NIH Researcher Recognized for Important Insights Into Malaria Transmission
Wednesday, January 5, 2022
In many parts of the world, the high-pitched buzz of a mosquito is a harbinger of more than an annoying itch — it’s a warning of possible malaria infection. Malaria, a disease spread by mosquitos that causes high fever and flu-like illness, is a serious risk for nearly half of the world’s population. According to the World Health Organization, there were 241 million cases of malaria and 627,000 deaths in 2020 alone. More than 95 percent of them occurred in Africa.
Efforts to combat malaria using measures like preventative treatments and environmental mitigation have helped to reduce infections and deaths over the past decade, but those improvements have recently plateaued, according to IRP Distinguished Investigator Carolina Barillas-Mury, M.D., Ph.D., section chief in the Laboratory of Malaria and Vector Research in the National Institute of Allergy and Infectious Diseases (NIAID).
Vaccine Research Facilitated Rapid Response to Ebola Outbreak
Wednesday, May 26, 2021
IRP Senior Investigator Heinz Feldmann, M.D., was elected to the National Academy of Medicine (NAM) last year for leading the development of the technology that resulted in the first Ebola vaccine approved by the US Food and Drug Administration (FDA) and used by the World Health Organization (WHO) to combat the deadly disease. Election to the NAM is considered one of the highest honors in the fields of health and medicine.
As chief of the Laboratory of Virology at the National Institute of Allergy and Infectious Diseases (NIAID), Dr. Feldmann’s work focuses on viruses like Ebola that cause hemorrhagic fever, a condition marked by fever, weakness, muscle pain, and sometimes bleeding. These highly contagious viruses require specialized laboratories and strict safety procedures to study.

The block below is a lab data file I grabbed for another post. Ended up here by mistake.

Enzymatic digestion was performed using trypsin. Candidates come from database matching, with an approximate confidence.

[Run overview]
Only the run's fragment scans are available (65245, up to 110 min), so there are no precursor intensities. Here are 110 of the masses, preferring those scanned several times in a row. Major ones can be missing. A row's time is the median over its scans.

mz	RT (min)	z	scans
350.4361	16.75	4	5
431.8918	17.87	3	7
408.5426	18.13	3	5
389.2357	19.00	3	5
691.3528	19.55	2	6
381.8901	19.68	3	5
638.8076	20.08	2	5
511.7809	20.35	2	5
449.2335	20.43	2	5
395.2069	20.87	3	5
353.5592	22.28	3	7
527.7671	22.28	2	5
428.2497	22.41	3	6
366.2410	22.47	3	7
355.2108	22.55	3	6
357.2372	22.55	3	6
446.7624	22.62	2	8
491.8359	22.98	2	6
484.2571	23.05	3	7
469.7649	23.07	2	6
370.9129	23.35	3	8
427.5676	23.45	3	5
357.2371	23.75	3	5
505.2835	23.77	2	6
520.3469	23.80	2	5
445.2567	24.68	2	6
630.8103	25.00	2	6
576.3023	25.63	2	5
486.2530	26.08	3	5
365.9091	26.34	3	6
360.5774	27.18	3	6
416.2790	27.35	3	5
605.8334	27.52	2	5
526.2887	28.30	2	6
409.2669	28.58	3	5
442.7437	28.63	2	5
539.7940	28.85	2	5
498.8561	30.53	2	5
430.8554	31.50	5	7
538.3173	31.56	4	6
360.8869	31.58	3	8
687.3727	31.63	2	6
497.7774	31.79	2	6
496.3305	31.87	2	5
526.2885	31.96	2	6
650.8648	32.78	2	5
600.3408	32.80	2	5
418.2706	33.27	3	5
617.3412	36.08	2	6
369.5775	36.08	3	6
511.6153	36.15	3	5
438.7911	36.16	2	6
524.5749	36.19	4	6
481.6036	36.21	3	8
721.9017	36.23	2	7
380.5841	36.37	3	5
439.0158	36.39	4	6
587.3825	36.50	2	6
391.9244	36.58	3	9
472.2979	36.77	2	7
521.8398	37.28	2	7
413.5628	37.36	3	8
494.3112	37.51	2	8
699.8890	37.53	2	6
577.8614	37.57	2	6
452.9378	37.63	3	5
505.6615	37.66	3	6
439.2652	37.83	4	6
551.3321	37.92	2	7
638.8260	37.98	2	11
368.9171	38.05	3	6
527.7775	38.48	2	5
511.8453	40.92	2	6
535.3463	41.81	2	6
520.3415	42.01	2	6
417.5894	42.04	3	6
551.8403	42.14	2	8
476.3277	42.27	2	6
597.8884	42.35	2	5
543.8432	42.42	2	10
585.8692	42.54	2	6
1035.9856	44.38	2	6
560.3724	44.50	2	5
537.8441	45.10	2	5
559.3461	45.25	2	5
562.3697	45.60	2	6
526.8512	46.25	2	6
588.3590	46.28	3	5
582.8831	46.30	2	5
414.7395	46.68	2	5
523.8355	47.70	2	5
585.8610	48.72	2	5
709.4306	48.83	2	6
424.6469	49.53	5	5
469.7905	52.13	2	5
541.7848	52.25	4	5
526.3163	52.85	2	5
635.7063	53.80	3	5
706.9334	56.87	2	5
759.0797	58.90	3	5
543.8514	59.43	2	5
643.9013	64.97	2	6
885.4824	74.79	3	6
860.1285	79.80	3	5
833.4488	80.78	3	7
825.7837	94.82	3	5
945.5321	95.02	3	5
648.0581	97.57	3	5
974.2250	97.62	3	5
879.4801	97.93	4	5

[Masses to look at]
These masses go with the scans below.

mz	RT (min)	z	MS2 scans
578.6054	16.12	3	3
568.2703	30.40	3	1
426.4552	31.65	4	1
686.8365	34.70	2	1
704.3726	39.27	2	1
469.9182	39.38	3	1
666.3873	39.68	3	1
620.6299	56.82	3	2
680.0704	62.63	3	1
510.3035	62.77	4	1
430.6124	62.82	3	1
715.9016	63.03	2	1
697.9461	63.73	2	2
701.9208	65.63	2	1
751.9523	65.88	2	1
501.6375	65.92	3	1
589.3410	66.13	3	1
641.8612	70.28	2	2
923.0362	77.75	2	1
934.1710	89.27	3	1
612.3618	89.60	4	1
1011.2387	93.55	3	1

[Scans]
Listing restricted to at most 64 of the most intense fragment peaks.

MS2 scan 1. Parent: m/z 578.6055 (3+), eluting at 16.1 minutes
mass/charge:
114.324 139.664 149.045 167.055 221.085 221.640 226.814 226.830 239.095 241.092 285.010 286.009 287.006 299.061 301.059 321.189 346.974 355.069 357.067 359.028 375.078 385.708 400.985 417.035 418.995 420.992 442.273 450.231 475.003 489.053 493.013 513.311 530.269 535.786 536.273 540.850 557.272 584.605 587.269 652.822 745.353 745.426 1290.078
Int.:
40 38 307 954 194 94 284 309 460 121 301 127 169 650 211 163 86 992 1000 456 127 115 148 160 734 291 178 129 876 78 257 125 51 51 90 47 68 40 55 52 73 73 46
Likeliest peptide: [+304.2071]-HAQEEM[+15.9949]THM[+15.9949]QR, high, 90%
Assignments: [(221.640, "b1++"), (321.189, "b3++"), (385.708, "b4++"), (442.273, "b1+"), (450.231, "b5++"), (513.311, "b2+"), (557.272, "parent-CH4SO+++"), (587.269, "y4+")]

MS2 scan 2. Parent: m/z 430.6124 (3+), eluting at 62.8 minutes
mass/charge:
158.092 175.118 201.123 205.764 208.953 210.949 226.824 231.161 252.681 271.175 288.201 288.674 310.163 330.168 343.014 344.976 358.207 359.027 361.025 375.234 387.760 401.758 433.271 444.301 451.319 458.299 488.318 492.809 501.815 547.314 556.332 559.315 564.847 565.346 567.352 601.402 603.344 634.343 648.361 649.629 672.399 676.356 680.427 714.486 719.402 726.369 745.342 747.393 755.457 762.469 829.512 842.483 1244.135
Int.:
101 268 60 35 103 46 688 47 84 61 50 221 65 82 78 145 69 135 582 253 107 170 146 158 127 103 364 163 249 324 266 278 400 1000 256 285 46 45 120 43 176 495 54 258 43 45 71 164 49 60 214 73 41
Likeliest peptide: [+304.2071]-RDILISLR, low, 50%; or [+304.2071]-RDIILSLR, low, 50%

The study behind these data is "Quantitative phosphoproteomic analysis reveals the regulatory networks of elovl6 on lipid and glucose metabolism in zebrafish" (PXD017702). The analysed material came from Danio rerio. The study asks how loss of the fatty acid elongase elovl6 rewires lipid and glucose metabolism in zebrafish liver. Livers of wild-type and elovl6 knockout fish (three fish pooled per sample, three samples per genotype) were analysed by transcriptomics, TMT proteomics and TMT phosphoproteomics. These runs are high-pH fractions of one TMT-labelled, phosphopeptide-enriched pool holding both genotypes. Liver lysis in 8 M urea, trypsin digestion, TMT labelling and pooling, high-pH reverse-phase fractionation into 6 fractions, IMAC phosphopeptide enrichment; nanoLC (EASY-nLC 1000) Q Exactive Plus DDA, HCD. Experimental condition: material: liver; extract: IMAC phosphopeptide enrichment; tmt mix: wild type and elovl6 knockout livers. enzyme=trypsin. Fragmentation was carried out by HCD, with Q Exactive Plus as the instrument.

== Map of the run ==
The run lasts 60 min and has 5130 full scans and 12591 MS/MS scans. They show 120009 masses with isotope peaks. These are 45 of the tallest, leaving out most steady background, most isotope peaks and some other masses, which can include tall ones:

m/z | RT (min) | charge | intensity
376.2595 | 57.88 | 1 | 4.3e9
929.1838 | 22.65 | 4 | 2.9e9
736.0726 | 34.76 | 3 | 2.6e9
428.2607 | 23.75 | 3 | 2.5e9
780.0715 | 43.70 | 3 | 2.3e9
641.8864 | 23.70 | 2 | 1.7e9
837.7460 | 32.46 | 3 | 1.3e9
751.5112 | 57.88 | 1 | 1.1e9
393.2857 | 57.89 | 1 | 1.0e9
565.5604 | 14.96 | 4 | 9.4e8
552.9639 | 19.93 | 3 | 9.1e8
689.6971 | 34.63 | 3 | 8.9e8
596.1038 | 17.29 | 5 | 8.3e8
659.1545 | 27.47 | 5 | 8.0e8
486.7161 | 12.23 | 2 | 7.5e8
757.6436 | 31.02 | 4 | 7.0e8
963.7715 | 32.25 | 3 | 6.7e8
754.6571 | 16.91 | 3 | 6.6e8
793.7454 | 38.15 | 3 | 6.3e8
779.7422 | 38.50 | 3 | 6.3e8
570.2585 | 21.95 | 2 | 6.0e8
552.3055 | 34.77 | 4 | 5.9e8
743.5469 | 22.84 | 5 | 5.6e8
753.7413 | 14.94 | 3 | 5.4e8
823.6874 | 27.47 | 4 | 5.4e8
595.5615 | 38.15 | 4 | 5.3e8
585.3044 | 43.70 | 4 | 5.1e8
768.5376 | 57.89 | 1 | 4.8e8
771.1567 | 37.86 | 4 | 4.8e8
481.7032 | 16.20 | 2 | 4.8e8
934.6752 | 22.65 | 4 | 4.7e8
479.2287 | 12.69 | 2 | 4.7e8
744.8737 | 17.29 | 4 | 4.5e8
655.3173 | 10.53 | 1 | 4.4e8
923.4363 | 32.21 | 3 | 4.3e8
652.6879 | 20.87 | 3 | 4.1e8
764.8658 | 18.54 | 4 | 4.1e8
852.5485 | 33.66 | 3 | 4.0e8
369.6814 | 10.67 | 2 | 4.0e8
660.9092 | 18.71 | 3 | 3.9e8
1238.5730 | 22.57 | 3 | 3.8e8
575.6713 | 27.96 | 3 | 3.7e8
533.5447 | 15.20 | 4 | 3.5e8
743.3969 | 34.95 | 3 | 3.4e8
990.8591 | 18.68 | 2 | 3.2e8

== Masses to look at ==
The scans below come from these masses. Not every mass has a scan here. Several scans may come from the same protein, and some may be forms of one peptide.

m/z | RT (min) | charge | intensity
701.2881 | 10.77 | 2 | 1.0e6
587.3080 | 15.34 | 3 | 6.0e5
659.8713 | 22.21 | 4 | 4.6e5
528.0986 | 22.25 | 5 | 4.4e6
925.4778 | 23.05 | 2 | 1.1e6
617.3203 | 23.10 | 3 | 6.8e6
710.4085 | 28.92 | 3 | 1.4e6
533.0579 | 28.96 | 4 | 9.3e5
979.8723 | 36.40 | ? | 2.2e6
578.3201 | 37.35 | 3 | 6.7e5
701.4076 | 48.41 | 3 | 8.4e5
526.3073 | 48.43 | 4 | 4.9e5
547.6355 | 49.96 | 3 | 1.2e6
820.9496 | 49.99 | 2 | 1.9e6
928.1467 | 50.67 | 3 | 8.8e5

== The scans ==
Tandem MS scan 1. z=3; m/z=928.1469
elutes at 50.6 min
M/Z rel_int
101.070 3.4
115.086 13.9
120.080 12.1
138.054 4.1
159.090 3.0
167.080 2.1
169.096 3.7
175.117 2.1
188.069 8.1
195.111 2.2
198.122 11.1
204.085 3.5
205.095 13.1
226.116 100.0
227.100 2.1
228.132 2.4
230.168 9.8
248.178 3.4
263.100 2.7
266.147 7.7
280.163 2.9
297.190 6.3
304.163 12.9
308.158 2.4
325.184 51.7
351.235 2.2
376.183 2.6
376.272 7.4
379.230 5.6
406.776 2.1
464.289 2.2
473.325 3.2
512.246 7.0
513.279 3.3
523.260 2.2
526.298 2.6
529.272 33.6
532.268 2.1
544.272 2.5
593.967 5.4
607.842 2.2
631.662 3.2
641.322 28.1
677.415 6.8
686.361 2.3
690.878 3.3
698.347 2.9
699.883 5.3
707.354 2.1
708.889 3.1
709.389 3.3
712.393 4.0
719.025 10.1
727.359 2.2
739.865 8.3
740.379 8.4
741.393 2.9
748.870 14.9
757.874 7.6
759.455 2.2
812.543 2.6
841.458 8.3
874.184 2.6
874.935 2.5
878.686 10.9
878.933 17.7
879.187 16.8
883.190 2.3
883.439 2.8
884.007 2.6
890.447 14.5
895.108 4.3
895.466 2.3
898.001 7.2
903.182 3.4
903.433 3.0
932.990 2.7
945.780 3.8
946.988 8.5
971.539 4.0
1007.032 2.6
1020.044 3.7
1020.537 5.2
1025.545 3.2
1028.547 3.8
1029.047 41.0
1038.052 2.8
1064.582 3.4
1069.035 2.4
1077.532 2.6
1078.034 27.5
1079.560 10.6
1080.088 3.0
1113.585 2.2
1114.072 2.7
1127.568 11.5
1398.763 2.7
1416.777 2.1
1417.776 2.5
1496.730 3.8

NIH Researcher’s Pioneering Work Led to Discovery of Hepatitis C
Monday, January 11, 2021
When the phone rang at 4:15 in the morning, IRP senior scientist Harvey J. Alter, M.D., was annoyed. He didn’t answer it. After the third try, he reluctantly got out of bed and took his phone out to the hallway.
“Before I could yell at the person, he said, ‘This is Stockholm calling,’” Dr. Alter recalls. “And then I got stopped in my tracks. Then the moment of disbelief and awe comes over you.”
The man from Stockholm informed Dr. Alter that he had won the 2020 Nobel Prize in Physiology or Medicine for his contributions to the discovery of the hepatitis C virus. He shared the prize with Michael Houghton, Ph.D., of the University of Alberta, Canada, and Charles M. Rice, Ph.D., of Rockefeller University in New York.
IRP Investigators Begin Hundreds of New Coronavirus-Related Studies
Monday, June 15, 2020
Within just a few months after COVID-19 began spreading in the United States, IRP researchers had already made numerous important contributions to the fight against the deadly virus. Scientific knowledge about the disease continues to expand at a unprecedented pace, and the IRP will continue to play a major role in this effort over the coming months and years. In fact, nearly 300 new intramural research projects related to the novel coronavirus are currently starting up or have already begun.
IRP Vaccine Research Stretches Back to the NIH’s Birth
Monday, May 18, 2020